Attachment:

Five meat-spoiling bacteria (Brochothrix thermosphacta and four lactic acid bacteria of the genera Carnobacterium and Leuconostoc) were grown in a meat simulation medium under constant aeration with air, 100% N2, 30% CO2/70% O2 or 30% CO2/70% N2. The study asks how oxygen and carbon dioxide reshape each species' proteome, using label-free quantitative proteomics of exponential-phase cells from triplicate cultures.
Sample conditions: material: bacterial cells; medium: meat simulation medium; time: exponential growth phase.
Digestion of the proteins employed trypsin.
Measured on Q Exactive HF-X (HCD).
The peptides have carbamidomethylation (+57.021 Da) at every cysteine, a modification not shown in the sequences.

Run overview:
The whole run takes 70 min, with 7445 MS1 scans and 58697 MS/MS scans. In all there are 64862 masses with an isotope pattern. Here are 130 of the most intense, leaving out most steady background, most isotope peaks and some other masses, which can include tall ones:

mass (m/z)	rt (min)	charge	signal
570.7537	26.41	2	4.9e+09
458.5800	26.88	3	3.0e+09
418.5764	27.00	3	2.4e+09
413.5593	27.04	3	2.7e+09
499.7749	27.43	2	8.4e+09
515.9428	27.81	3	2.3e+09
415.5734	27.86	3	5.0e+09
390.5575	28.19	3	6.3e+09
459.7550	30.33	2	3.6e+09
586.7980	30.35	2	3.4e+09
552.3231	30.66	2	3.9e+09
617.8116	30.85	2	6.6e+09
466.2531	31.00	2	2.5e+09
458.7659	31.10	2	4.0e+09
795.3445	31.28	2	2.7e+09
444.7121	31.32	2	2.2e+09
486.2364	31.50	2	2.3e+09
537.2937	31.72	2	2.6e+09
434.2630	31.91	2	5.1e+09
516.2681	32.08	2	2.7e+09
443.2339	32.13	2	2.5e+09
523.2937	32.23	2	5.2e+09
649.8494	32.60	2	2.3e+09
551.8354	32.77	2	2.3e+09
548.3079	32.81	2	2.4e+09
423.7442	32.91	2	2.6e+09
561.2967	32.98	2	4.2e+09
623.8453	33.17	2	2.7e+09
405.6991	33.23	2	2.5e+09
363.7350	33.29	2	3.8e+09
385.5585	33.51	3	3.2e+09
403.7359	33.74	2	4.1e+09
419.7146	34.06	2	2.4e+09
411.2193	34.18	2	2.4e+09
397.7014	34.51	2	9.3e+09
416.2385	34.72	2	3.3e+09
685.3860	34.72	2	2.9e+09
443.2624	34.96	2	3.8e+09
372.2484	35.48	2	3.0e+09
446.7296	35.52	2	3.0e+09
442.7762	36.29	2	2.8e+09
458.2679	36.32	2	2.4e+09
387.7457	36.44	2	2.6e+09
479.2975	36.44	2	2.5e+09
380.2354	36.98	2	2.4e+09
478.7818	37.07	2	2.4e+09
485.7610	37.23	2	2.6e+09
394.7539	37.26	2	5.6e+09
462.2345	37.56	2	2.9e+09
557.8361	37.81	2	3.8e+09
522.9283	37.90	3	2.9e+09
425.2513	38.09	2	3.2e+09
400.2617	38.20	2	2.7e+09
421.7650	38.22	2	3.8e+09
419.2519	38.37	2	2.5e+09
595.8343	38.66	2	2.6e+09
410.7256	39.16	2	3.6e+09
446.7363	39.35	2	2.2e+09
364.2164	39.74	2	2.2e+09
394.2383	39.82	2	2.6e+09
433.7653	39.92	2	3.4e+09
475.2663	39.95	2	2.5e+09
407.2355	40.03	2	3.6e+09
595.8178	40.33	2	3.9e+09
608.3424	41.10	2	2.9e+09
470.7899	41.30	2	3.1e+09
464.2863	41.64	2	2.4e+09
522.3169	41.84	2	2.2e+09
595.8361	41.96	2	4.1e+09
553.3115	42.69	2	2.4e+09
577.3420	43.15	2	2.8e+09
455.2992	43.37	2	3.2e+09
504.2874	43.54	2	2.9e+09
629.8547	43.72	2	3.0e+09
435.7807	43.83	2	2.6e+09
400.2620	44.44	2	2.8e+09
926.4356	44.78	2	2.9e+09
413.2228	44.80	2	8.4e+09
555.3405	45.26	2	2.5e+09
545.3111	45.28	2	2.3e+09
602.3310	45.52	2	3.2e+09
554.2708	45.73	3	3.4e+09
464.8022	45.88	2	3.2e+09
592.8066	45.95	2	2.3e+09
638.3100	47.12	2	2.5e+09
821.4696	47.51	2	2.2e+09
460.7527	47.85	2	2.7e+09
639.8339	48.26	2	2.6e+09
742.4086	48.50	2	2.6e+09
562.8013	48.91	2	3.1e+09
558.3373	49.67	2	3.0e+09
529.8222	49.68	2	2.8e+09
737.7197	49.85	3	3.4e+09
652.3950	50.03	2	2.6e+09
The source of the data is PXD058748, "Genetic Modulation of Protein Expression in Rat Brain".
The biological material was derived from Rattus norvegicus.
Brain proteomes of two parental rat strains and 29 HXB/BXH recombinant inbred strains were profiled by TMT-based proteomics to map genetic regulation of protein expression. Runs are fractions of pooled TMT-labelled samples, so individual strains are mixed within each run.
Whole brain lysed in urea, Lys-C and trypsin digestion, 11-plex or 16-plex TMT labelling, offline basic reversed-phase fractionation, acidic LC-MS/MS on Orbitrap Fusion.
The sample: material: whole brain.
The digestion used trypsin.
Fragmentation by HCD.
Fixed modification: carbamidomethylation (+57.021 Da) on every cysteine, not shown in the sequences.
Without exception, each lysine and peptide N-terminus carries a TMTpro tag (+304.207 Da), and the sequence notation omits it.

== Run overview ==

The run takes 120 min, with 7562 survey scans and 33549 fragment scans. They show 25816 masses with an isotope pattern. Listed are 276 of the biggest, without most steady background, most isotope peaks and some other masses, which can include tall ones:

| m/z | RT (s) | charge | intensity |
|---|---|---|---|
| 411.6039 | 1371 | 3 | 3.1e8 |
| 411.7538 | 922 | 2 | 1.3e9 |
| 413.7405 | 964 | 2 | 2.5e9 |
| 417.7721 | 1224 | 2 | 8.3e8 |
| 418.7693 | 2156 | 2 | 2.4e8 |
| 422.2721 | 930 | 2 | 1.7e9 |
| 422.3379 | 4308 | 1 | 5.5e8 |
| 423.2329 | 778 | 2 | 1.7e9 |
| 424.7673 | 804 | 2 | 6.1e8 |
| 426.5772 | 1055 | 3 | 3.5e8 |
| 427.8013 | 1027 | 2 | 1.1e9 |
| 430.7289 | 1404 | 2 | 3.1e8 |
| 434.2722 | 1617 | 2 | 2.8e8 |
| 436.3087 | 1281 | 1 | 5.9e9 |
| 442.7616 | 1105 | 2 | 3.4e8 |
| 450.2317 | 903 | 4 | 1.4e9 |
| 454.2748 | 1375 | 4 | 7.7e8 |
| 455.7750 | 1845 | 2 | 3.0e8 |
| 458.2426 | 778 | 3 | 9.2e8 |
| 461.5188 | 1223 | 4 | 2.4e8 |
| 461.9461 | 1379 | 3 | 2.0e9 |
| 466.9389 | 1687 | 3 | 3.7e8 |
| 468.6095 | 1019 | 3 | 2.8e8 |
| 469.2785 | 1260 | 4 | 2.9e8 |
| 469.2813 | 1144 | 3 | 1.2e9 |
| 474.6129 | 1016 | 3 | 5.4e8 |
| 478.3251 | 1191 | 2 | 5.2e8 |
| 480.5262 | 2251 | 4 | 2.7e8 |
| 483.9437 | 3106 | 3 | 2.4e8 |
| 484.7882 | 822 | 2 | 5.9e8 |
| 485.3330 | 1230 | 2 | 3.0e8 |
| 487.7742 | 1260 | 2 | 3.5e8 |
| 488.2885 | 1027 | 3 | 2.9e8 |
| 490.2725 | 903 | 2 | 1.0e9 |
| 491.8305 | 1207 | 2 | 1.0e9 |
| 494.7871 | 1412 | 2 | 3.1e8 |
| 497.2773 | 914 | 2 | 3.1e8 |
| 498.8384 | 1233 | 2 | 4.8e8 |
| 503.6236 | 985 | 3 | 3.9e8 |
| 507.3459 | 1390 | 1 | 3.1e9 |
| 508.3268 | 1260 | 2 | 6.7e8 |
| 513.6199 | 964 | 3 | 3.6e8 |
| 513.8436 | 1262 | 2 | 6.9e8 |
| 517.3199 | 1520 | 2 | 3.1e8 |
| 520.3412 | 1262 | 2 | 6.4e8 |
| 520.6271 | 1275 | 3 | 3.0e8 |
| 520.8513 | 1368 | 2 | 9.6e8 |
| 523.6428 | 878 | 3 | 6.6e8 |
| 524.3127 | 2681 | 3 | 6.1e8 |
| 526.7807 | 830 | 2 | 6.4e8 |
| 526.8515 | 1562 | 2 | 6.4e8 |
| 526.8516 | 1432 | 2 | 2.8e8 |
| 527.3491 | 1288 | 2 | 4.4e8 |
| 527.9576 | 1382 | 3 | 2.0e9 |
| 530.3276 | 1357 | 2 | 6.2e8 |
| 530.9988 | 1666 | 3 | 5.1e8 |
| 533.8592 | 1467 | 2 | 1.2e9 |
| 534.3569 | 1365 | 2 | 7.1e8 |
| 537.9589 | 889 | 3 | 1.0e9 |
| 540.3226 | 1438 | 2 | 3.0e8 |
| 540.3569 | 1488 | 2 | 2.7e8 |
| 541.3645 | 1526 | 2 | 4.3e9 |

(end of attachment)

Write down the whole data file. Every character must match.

Five meat-spoiling bacteria (Brochothrix thermosphacta and four lactic acid bacteria of the genera Carnobacterium and Leuconostoc) were grown in a meat simulation medium under constant aeration with air, 100% N2, 30% CO2/70% O2 or 30% CO2/70% N2. The study asks how oxygen and carbon dioxide reshape each species' proteome, using label-free quantitative proteomics of exponential-phase cells from triplicate cultures.
Sample conditions: material: bacterial cells; medium: meat simulation medium; time: exponential growth phase.
Digestion of the proteins employed trypsin.
Measured on Q Exactive HF-X (HCD).
The peptides have carbamidomethylation (+57.021 Da) at every cysteine, a modification not shown in the sequences.

Run overview:
The whole run takes 70 min, with 7445 MS1 scans and 58697 MS/MS scans. In all there are 64862 masses with an isotope pattern. Here are 130 of the most intense, leaving out most steady background, most isotope peaks and some other masses, which can include tall ones:

mass (m/z)	rt (min)	charge	signal
570.7537	26.41	2	4.9e+09
458.5800	26.88	3	3.0e+09
418.5764	27.00	3	2.4e+09
413.5593	27.04	3	2.7e+09
499.7749	27.43	2	8.4e+09
515.9428	27.81	3	2.3e+09
415.5734	27.86	3	5.0e+09
390.5575	28.19	3	6.3e+09
459.7550	30.33	2	3.6e+09
586.7980	30.35	2	3.4e+09
552.3231	30.66	2	3.9e+09
617.8116	30.85	2	6.6e+09
466.2531	31.00	2	2.5e+09
458.7659	31.10	2	4.0e+09
795.3445	31.28	2	2.7e+09
444.7121	31.32	2	2.2e+09
486.2364	31.50	2	2.3e+09
537.2937	31.72	2	2.6e+09
434.2630	31.91	2	5.1e+09
516.2681	32.08	2	2.7e+09
443.2339	32.13	2	2.5e+09
523.2937	32.23	2	5.2e+09
649.8494	32.60	2	2.3e+09
551.8354	32.77	2	2.3e+09
548.3079	32.81	2	2.4e+09
423.7442	32.91	2	2.6e+09
561.2967	32.98	2	4.2e+09
623.8453	33.17	2	2.7e+09
405.6991	33.23	2	2.5e+09
363.7350	33.29	2	3.8e+09
385.5585	33.51	3	3.2e+09
403.7359	33.74	2	4.1e+09
419.7146	34.06	2	2.4e+09
411.2193	34.18	2	2.4e+09
397.7014	34.51	2	9.3e+09
416.2385	34.72	2	3.3e+09
685.3860	34.72	2	2.9e+09
443.2624	34.96	2	3.8e+09
372.2484	35.48	2	3.0e+09
446.7296	35.52	2	3.0e+09
442.7762	36.29	2	2.8e+09
458.2679	36.32	2	2.4e+09
387.7457	36.44	2	2.6e+09
479.2975	36.44	2	2.5e+09
380.2354	36.98	2	2.4e+09
478.7818	37.07	2	2.4e+09
485.7610	37.23	2	2.6e+09
394.7539	37.26	2	5.6e+09
462.2345	37.56	2	2.9e+09
557.8361	37.81	2	3.8e+09
522.9283	37.90	3	2.9e+09
425.2513	38.09	2	3.2e+09
400.2617	38.20	2	2.7e+09
421.7650	38.22	2	3.8e+09
419.2519	38.37	2	2.5e+09
595.8343	38.66	2	2.6e+09
410.7256	39.16	2	3.6e+09
446.7363	39.35	2	2.2e+09
364.2164	39.74	2	2.2e+09
394.2383	39.82	2	2.6e+09
433.7653	39.92	2	3.4e+09
475.2663	39.95	2	2.5e+09
407.2355	40.03	2	3.6e+09
595.8178	40.33	2	3.9e+09
608.3424	41.10	2	2.9e+09
470.7899	41.30	2	3.1e+09
464.2863	41.64	2	2.4e+09
522.3169	41.84	2	2.2e+09
595.8361	41.96	2	4.1e+09
553.3115	42.69	2	2.4e+09
577.3420	43.15	2	2.8e+09
455.2992	43.37	2	3.2e+09
504.2874	43.54	2	2.9e+09
629.8547	43.72	2	3.0e+09
435.7807	43.83	2	2.6e+09
400.2620	44.44	2	2.8e+09
926.4356	44.78	2	2.9e+09
413.2228	44.80	2	8.4e+09
555.3405	45.26	2	2.5e+09
545.3111	45.28	2	2.3e+09
602.3310	45.52	2	3.2e+09
554.2708	45.73	3	3.4e+09
464.8022	45.88	2	3.2e+09
592.8066	45.95	2	2.3e+09
638.3100	47.12	2	2.5e+09
821.4696	47.51	2	2.2e+09
460.7527	47.85	2	2.7e+09
639.8339	48.26	2	2.6e+09
742.4086	48.50	2	2.6e+09
562.8013	48.91	2	3.1e+09
558.3373	49.67	2	3.0e+09
529.8222	49.68	2	2.8e+09
737.7197	49.85	3	3.4e+09
652.3950	50.03	2	2.6e+09
The source of the data is PXD058748, "Genetic Modulation of Protein Expression in Rat Brain".
The biological material was derived from Rattus norvegicus.
Brain proteomes of two parental rat strains and 29 HXB/BXH recombinant inbred strains were profiled by TMT-based proteomics to map genetic regulation of protein expression. Runs are fractions of pooled TMT-labelled samples, so individual strains are mixed within each run.
Whole brain lysed in urea, Lys-C and trypsin digestion, 11-plex or 16-plex TMT labelling, offline basic reversed-phase fractionation, acidic LC-MS/MS on Orbitrap Fusion.
The sample: material: whole brain.
The digestion used trypsin.
Fragmentation by HCD.
Fixed modification: carbamidomethylation (+57.021 Da) on every cysteine, not shown in the sequences.
Without exception, each lysine and peptide N-terminus carries a TMTpro tag (+304.207 Da), and the sequence notation omits it.

== Run overview ==

The run takes 120 min, with 7562 survey scans and 33549 fragment scans. They show 25816 masses with an isotope pattern. Listed are 276 of the biggest, without most steady background, most isotope peaks and some other masses, which can include tall ones:

| m/z | RT (s) | charge | intensity |
|---|---|---|---|
| 411.6039 | 1371 | 3 | 3.1e8 |
| 411.7538 | 922 | 2 | 1.3e9 |
| 413.7405 | 964 | 2 | 2.5e9 |
| 417.7721 | 1224 | 2 | 8.3e8 |
| 418.7693 | 2156 | 2 | 2.4e8 |
| 422.2721 | 930 | 2 | 1.7e9 |
| 422.3379 | 4308 | 1 | 5.5e8 |
| 423.2329 | 778 | 2 | 1.7e9 |
| 424.7673 | 804 | 2 | 6.1e8 |
| 426.5772 | 1055 | 3 | 3.5e8 |
| 427.8013 | 1027 | 2 | 1.1e9 |
| 430.7289 | 1404 | 2 | 3.1e8 |
| 434.2722 | 1617 | 2 | 2.8e8 |
| 436.3087 | 1281 | 1 | 5.9e9 |
| 442.7616 | 1105 | 2 | 3.4e8 |
| 450.2317 | 903 | 4 | 1.4e9 |
| 454.2748 | 1375 | 4 | 7.7e8 |
| 455.7750 | 1845 | 2 | 3.0e8 |
| 458.2426 | 778 | 3 | 9.2e8 |
| 461.5188 | 1223 | 4 | 2.4e8 |
| 461.9461 | 1379 | 3 | 2.0e9 |
| 466.9389 | 1687 | 3 | 3.7e8 |
| 468.6095 | 1019 | 3 | 2.8e8 |
| 469.2785 | 1260 | 4 | 2.9e8 |
| 469.2813 | 1144 | 3 | 1.2e9 |
| 474.6129 | 1016 | 3 | 5.4e8 |
| 478.3251 | 1191 | 2 | 5.2e8 |
| 480.5262 | 2251 | 4 | 2.7e8 |
| 483.9437 | 3106 | 3 | 2.4e8 |
| 484.7882 | 822 | 2 | 5.9e8 |
| 485.3330 | 1230 | 2 | 3.0e8 |
| 487.7742 | 1260 | 2 | 3.5e8 |
| 488.2885 | 1027 | 3 | 2.9e8 |
| 490.2725 | 903 | 2 | 1.0e9 |
| 491.8305 | 1207 | 2 | 1.0e9 |
| 494.7871 | 1412 | 2 | 3.1e8 |
| 497.2773 | 914 | 2 | 3.1e8 |
| 498.8384 | 1233 | 2 | 4.8e8 |
| 503.6236 | 985 | 3 | 3.9e8 |
| 507.3459 | 1390 | 1 | 3.1e9 |
| 508.3268 | 1260 | 2 | 6.7e8 |
| 513.6199 | 964 | 3 | 3.6e8 |
| 513.8436 | 1262 | 2 | 6.9e8 |
| 517.3199 | 1520 | 2 | 3.1e8 |
| 520.3412 | 1262 | 2 | 6.4e8 |
| 520.6271 | 1275 | 3 | 3.0e8 |
| 520.8513 | 1368 | 2 | 9.6e8 |
| 523.6428 | 878 | 3 | 6.6e8 |
| 524.3127 | 2681 | 3 | 6.1e8 |
| 526.7807 | 830 | 2 | 6.4e8 |
| 526.8515 | 1562 | 2 | 6.4e8 |
| 526.8516 | 1432 | 2 | 2.8e8 |
| 527.3491 | 1288 | 2 | 4.4e8 |
| 527.9576 | 1382 | 3 | 2.0e9 |
| 530.3276 | 1357 | 2 | 6.2e8 |
| 530.9988 | 1666 | 3 | 5.1e8 |
| 533.8592 | 1467 | 2 | 1.2e9 |
| 534.3569 | 1365 | 2 | 7.1e8 |
| 537.9589 | 889 | 3 | 1.0e9 |
| 540.3226 | 1438 | 2 | 3.0e8 |
| 540.3569 | 1488 | 2 | 2.7e8 |
| 541.3645 | 1526 | 2 | 4.3e9 |